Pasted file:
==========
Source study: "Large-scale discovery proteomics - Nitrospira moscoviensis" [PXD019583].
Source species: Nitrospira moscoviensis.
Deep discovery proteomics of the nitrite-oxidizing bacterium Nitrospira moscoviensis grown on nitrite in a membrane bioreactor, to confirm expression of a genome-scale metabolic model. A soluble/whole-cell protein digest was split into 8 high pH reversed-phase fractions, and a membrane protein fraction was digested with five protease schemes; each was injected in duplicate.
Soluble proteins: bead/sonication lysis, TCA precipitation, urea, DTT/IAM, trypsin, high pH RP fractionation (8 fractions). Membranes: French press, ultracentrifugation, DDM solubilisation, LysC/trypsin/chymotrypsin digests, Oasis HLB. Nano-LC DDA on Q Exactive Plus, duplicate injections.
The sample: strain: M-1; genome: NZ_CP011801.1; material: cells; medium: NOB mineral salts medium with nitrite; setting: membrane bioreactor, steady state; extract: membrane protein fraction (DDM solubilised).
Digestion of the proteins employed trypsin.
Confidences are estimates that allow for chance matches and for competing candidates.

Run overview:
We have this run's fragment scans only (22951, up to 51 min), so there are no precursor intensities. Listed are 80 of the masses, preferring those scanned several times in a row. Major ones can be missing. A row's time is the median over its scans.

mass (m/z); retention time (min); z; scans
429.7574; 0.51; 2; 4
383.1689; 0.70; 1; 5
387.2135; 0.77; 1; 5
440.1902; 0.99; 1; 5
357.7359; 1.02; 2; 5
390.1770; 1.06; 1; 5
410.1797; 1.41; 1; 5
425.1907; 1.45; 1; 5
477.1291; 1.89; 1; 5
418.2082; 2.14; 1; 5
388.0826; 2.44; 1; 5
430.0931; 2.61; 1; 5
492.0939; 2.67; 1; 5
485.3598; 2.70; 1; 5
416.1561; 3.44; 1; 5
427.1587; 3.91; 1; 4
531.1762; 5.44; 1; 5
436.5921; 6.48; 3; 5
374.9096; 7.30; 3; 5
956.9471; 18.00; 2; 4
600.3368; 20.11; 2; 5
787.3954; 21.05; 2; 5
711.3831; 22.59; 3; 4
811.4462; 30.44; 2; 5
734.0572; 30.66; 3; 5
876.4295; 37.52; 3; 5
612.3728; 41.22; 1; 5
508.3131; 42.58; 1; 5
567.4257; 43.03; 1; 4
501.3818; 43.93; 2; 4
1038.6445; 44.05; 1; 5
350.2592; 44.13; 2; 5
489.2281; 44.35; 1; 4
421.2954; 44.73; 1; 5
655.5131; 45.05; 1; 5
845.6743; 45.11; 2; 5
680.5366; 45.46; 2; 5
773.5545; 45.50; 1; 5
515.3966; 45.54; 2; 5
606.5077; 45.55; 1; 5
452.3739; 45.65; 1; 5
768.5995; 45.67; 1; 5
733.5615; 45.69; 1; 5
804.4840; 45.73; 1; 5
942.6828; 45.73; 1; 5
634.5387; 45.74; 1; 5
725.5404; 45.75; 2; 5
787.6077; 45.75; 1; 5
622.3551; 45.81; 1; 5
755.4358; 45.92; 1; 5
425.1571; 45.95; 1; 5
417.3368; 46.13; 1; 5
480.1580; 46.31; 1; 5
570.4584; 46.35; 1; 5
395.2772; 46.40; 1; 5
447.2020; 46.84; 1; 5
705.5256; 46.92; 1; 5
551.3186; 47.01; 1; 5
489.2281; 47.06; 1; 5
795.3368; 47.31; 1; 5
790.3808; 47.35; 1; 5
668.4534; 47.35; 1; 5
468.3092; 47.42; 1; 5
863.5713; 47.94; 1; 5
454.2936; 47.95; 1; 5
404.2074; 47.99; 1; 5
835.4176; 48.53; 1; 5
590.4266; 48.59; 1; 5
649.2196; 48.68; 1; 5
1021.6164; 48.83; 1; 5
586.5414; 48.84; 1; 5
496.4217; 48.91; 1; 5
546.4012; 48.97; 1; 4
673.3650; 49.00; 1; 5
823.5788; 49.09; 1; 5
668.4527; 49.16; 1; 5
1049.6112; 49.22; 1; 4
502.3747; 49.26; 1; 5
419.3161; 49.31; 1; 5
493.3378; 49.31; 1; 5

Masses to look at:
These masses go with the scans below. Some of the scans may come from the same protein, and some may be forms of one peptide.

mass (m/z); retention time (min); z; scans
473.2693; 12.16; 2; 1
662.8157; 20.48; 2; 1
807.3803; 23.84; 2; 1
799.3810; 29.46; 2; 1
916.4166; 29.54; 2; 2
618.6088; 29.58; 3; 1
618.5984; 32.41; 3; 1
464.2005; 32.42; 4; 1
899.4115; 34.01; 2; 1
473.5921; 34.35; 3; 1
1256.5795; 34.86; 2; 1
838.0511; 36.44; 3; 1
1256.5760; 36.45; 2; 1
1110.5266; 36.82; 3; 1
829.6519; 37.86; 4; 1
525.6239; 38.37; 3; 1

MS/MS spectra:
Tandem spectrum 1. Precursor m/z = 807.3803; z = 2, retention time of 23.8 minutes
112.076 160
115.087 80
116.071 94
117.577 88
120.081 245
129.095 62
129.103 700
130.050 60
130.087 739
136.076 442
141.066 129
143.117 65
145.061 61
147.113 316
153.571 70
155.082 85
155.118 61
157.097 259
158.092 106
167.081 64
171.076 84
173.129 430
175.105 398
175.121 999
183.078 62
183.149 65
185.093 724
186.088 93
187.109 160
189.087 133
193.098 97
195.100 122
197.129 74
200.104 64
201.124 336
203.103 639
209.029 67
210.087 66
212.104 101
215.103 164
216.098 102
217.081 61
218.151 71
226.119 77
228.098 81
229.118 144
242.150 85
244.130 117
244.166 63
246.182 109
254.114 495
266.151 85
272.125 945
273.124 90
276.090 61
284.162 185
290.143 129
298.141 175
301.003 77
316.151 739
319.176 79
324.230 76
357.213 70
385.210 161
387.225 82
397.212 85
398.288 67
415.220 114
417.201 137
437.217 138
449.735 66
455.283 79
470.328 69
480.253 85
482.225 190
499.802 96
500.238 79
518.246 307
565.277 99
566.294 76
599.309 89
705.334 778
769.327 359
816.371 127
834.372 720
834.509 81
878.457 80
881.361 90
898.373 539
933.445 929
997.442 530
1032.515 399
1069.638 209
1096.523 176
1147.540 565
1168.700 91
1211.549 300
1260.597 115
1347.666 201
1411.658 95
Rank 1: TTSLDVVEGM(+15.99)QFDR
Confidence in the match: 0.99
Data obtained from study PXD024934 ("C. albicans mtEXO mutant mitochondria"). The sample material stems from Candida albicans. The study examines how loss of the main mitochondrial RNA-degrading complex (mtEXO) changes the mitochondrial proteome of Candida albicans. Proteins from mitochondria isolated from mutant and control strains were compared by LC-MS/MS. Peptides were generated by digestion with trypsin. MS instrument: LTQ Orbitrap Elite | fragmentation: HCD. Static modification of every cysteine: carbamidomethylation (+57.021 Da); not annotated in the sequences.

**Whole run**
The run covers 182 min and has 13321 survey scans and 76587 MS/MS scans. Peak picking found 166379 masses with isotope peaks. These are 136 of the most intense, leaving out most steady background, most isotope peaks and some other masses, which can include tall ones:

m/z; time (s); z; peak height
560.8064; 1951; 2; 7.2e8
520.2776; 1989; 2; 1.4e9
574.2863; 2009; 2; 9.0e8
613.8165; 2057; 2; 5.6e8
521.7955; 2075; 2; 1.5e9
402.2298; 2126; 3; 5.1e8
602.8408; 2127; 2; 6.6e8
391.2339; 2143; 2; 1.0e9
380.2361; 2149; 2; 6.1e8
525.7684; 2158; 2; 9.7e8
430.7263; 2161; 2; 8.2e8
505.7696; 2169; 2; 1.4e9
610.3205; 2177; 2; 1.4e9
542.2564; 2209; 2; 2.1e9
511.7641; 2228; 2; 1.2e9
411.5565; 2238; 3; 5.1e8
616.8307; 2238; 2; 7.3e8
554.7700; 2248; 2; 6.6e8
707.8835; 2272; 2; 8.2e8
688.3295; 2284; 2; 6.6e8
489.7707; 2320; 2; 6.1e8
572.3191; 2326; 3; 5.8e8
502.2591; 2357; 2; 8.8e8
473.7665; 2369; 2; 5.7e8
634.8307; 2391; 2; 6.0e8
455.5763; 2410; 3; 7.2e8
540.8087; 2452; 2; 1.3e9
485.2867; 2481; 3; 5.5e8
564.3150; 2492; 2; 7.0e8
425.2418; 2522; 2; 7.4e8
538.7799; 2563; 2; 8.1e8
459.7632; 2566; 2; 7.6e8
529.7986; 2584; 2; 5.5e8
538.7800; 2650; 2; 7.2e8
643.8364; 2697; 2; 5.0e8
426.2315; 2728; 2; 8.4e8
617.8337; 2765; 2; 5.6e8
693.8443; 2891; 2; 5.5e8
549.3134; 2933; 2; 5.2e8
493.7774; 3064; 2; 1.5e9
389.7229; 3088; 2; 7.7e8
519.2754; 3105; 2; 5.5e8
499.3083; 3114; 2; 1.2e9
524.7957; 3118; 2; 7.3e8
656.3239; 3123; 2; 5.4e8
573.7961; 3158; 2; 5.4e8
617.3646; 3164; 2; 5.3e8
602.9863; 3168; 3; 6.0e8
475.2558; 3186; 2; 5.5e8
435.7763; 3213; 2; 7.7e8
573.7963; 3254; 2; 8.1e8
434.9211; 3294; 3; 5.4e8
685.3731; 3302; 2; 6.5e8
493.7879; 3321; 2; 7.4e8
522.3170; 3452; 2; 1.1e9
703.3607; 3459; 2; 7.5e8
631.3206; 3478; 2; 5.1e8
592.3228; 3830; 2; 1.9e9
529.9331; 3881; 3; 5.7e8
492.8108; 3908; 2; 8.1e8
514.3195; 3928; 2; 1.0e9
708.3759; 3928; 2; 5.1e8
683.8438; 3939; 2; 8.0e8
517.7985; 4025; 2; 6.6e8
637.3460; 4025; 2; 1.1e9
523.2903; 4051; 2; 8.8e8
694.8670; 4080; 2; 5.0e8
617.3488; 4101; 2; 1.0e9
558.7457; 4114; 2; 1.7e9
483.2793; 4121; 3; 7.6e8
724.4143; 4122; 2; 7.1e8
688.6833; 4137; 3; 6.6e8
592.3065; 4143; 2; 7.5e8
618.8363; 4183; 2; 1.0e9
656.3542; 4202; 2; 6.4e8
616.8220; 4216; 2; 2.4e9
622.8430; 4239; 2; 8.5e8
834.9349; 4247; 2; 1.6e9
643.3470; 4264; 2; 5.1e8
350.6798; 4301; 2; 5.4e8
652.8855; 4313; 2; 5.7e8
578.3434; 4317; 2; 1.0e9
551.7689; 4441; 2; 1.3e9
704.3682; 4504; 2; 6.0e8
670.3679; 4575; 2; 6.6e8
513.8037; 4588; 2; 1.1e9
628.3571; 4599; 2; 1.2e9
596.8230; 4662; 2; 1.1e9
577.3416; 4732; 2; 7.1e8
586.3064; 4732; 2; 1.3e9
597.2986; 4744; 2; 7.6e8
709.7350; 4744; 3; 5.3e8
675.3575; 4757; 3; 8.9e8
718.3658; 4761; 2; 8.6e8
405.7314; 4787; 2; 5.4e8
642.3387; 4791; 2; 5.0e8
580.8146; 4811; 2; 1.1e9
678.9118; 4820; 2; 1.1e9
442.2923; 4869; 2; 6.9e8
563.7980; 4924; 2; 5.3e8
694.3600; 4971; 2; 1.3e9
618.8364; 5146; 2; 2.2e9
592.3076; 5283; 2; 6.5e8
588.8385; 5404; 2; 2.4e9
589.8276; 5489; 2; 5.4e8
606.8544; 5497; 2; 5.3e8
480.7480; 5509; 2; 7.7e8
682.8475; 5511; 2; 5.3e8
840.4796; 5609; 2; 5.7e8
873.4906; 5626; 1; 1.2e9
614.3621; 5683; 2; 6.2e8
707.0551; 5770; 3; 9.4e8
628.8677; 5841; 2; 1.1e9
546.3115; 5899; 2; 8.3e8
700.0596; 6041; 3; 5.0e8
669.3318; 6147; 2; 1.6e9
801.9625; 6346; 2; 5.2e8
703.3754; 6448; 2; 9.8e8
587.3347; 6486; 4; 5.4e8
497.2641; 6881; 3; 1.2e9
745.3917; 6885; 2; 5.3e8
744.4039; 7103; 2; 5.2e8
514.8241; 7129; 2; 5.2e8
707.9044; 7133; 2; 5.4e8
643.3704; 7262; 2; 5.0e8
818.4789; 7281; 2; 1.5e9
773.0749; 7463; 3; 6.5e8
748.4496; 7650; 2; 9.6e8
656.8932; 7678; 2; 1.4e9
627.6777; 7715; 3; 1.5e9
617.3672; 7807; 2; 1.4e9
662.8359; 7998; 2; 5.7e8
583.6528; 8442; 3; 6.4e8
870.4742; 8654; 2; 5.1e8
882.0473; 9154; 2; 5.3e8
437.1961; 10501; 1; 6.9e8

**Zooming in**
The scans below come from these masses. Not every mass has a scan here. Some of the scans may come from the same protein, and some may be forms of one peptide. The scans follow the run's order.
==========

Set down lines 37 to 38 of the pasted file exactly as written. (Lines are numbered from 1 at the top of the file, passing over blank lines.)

612.3728; 41.22; 1; 5
508.3131; 42.58; 1; 5